Last night I watched a few minutes of “Hoarders” on The Learning Channel. I’ve seen the show before, and I generally avoid it; not being a terribly organized person, and a bit of a pack-rat (not a hoarder, but a pack-rat), it makes me feel just a little bit too anxious.
How Would YOU React?
But coming off the heels of a recent discussion with a psychologist friend, I was fascinated by the “hoarders” on last night’s show. Amanda has done work in a number of areas on psychology (including work with people with intellectual disabilities, which is the area in which I’d do my concentration in if I was a psychologist). She doesn’t like “Hoarders” and the methodologies used in the show at all. She said to the group of us that were talking the other night that if we realized just how meaningful this “stuff” that looked like garbage to us was to the people that hoarded it, and how traumatic it was to them to even think about giving it up, let alone have people march in and forcibly take it from them, we’d look at the show much differently.
Last night, as I watched an elderly man yell at his daughters, “Well, God bless America! Thank God you two are able to think so clearly on behalf of your father!” as the rusted-out cars in his yard were towed away, I finally got it: Yes they didn’t function anymore. Yes, they were an eyesore. But they were his cars. Nobody understood why he was so attached to them…but he was.
And if someone tried to haul away something really important to me without my consent, I’d probably raise bloody hell too.
“Why Are You Acting That Way?”
It made me think about times when I’ve supported people with intellectual disabilities. Sometimes, no matter how well I think I know a person, he or she will put up a block to meeting a goal that absolutely baffles me. The person could be making great progress, moving really quickly – and we hit a wall. It might be a behaviour. It might be a sudden fear of doing something. It might be a total change of heart, deciding that he or she doesn’t want to work toward that goal anymore, or an insistence that he or she does, but just never being ready to do the work.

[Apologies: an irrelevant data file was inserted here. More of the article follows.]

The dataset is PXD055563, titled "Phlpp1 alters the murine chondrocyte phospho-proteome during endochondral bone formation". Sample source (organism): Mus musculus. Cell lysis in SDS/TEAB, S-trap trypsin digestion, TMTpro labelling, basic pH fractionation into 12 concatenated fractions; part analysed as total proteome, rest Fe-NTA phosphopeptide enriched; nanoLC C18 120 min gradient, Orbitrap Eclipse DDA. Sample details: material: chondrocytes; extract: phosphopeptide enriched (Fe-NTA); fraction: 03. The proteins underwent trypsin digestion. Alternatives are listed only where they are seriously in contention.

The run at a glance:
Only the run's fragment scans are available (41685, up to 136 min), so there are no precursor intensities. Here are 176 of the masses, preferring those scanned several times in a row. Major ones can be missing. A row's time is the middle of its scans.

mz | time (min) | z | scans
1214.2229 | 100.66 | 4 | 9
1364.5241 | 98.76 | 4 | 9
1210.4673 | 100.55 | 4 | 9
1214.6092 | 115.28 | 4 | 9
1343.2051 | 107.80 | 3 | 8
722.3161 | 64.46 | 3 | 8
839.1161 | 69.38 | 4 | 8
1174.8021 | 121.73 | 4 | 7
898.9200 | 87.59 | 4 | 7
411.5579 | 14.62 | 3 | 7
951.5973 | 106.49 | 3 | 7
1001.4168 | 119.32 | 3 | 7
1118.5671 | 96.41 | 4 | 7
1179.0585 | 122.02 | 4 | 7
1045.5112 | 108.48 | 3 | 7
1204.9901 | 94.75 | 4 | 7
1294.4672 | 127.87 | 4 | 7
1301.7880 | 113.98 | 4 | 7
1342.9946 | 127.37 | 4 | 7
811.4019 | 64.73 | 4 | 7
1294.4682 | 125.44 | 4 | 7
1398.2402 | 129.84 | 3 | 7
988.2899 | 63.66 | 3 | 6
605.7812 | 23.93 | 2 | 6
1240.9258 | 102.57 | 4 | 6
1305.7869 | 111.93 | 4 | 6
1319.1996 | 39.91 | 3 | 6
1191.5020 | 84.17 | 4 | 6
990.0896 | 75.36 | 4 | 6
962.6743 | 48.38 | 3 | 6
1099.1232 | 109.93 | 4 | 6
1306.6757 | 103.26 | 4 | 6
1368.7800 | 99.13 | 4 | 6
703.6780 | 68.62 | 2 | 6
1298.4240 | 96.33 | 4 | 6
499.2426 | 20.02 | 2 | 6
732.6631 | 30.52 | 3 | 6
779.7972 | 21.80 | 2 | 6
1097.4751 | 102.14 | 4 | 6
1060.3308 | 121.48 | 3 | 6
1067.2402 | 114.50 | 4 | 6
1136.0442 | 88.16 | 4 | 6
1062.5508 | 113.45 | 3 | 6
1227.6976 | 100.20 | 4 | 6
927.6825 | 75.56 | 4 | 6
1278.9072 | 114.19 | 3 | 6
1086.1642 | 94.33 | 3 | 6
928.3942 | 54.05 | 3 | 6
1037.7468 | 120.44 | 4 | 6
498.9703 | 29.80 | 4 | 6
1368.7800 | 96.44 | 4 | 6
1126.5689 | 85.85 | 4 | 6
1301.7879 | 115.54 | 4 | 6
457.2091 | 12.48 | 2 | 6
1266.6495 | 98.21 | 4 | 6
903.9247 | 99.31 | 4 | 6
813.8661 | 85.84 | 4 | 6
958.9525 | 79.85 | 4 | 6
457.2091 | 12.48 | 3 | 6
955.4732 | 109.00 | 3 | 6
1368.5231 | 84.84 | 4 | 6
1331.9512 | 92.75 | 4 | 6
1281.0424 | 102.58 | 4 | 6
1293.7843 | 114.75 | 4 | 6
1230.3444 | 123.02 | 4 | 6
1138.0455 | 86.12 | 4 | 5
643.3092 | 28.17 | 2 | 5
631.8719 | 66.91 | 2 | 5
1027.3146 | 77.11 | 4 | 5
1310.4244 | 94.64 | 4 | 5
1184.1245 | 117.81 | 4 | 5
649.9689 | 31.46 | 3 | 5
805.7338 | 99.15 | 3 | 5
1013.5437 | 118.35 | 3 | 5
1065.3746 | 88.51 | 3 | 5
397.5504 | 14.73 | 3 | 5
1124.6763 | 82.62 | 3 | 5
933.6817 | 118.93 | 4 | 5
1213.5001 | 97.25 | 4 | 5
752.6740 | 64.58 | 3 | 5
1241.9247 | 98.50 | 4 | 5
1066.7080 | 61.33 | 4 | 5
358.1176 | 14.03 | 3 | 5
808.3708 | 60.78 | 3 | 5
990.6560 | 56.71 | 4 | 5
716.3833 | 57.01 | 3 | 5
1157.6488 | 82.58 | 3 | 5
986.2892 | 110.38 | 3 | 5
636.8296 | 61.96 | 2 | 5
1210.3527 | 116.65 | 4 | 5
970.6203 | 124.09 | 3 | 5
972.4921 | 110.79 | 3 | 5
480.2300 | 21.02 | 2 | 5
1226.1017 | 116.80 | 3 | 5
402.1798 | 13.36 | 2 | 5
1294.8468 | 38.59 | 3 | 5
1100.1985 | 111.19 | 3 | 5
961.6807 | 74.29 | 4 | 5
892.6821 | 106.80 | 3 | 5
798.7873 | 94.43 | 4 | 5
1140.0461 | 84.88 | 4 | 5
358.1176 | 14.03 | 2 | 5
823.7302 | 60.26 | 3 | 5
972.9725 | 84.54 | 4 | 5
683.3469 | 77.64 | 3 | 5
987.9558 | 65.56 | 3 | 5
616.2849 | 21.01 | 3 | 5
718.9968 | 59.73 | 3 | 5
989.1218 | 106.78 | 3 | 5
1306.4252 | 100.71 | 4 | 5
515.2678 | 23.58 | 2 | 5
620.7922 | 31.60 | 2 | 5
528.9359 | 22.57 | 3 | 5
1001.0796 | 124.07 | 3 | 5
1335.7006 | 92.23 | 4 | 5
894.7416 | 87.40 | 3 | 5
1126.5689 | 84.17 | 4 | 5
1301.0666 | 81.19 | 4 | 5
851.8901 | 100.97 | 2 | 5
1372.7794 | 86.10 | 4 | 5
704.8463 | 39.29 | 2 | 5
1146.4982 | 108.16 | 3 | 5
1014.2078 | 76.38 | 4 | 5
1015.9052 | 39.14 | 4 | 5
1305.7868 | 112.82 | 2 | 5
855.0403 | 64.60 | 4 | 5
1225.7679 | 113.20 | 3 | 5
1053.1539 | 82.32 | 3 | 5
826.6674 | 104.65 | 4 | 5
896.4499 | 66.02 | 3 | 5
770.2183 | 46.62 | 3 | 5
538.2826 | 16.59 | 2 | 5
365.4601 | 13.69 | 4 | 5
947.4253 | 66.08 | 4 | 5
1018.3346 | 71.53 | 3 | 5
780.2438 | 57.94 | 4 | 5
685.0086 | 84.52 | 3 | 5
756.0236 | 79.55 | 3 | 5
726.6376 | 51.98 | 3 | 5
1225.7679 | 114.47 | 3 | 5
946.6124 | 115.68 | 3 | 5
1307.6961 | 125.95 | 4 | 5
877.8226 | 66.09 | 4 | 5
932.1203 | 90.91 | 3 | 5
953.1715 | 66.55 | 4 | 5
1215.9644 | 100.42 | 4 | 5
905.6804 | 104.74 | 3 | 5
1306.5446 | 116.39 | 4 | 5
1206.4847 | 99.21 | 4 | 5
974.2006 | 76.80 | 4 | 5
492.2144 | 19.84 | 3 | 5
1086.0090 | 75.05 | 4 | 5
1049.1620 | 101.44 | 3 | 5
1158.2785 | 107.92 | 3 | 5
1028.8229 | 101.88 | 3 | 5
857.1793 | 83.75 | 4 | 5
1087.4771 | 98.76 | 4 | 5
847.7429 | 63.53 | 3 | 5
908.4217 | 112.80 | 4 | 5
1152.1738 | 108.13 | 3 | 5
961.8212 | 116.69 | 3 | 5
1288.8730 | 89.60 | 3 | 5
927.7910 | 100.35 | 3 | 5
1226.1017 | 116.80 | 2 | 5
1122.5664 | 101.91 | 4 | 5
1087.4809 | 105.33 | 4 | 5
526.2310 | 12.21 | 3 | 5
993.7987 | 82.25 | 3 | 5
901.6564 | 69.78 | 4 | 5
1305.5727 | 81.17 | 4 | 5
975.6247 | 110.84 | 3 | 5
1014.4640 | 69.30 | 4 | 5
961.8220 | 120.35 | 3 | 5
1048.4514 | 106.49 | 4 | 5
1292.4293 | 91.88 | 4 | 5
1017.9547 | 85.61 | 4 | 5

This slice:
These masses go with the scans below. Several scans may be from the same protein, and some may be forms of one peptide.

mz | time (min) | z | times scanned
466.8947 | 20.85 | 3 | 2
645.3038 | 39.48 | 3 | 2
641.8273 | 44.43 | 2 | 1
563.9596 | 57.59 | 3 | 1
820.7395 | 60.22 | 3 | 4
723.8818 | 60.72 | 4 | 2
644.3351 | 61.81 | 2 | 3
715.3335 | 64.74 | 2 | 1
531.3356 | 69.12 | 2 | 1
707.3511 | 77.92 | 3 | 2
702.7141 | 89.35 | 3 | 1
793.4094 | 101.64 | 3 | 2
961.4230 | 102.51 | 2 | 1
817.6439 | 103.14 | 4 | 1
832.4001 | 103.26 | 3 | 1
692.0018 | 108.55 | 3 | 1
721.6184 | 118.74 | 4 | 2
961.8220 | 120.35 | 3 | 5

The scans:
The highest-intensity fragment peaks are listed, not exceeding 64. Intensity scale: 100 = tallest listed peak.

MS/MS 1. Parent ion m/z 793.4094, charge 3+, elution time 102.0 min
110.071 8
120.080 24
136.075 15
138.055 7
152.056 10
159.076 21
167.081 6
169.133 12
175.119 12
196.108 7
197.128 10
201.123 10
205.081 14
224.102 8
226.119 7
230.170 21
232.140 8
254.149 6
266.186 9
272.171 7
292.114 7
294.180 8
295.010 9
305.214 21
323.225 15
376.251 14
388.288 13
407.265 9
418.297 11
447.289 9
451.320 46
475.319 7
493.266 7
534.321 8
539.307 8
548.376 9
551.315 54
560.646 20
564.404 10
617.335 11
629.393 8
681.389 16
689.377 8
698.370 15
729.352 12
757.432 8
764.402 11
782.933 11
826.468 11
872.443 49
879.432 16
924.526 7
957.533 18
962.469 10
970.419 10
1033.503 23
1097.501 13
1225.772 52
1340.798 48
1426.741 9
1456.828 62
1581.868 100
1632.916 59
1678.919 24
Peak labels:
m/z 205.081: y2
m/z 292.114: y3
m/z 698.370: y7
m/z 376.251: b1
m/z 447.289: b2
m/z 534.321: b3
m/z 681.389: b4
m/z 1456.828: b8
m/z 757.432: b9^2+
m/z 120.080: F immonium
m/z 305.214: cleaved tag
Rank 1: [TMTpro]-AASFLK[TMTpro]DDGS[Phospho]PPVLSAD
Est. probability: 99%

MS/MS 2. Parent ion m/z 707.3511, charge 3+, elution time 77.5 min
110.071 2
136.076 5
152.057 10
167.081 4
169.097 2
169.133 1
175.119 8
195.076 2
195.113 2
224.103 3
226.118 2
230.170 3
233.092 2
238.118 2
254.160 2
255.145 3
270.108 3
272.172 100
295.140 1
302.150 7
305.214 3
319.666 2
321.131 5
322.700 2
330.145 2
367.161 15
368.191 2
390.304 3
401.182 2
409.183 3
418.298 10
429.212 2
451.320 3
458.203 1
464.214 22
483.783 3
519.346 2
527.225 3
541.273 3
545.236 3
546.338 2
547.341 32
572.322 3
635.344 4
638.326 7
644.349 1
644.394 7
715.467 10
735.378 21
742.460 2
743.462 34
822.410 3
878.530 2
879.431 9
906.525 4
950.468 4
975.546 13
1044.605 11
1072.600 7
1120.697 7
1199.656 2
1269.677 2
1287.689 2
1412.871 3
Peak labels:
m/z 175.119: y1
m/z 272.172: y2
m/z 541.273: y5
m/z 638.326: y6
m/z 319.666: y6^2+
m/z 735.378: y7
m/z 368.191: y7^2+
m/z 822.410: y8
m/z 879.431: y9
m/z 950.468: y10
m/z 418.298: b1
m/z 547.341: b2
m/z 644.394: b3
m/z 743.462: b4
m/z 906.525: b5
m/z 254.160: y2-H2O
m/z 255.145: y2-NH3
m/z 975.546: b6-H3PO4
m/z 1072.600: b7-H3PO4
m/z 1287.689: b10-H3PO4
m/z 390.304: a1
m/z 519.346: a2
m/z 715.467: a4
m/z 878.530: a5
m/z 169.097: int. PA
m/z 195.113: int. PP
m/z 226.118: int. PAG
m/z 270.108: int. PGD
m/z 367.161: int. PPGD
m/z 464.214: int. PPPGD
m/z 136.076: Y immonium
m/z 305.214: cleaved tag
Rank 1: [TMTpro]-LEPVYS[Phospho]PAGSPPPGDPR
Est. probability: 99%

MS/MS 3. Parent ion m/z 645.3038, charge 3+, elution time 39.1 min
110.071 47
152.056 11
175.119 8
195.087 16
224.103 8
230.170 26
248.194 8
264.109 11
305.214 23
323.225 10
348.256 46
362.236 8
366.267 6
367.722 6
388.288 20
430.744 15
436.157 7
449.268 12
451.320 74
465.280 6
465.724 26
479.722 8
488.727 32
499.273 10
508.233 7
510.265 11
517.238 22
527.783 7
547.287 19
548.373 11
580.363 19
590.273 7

I’ve learned from experience that if I decide that the goal still needs to be pursued and I keep pushing, I’m more than likely to get a meltdown like that old man’s. He needed his cars; no one understood why, but he did. Sometimes people just need to stop and regroup; I may not have a clue why, but they do. You take the choice away, you take away something larger and much more important.
Not So Easy in Practice…But Worth Trying When Possible
Of course, it’s not always this easy. People who hoard are generally living in houses that are physically unsafe for anyone to be in for even short periods, and some goals are a matter of “have to attain”; when the people involved don’t understand this, these situations are nothing short of absolutely heartbreaking, and may require intervention of a social or legal body to see that everything’s done that needs to be done to ensure that everyone involved is safe. In those cases, arranging to have someone else make decisions about the person’s health for a period may be necessary.
When it’s possible, however…when it’s feasible…we all need to remember that every single one of us is a jumble of things that move us forward…and things that sometimes hold us back, and other people may not always feel like making those “holding back” things obvious to us (or may not even be able to). And that there’s a reason why it’s very, very difficult to get someone declared unable to make their own choices. We need to realize how vital it is to let people choose, even when it’s difficult and even when people are making bad choices.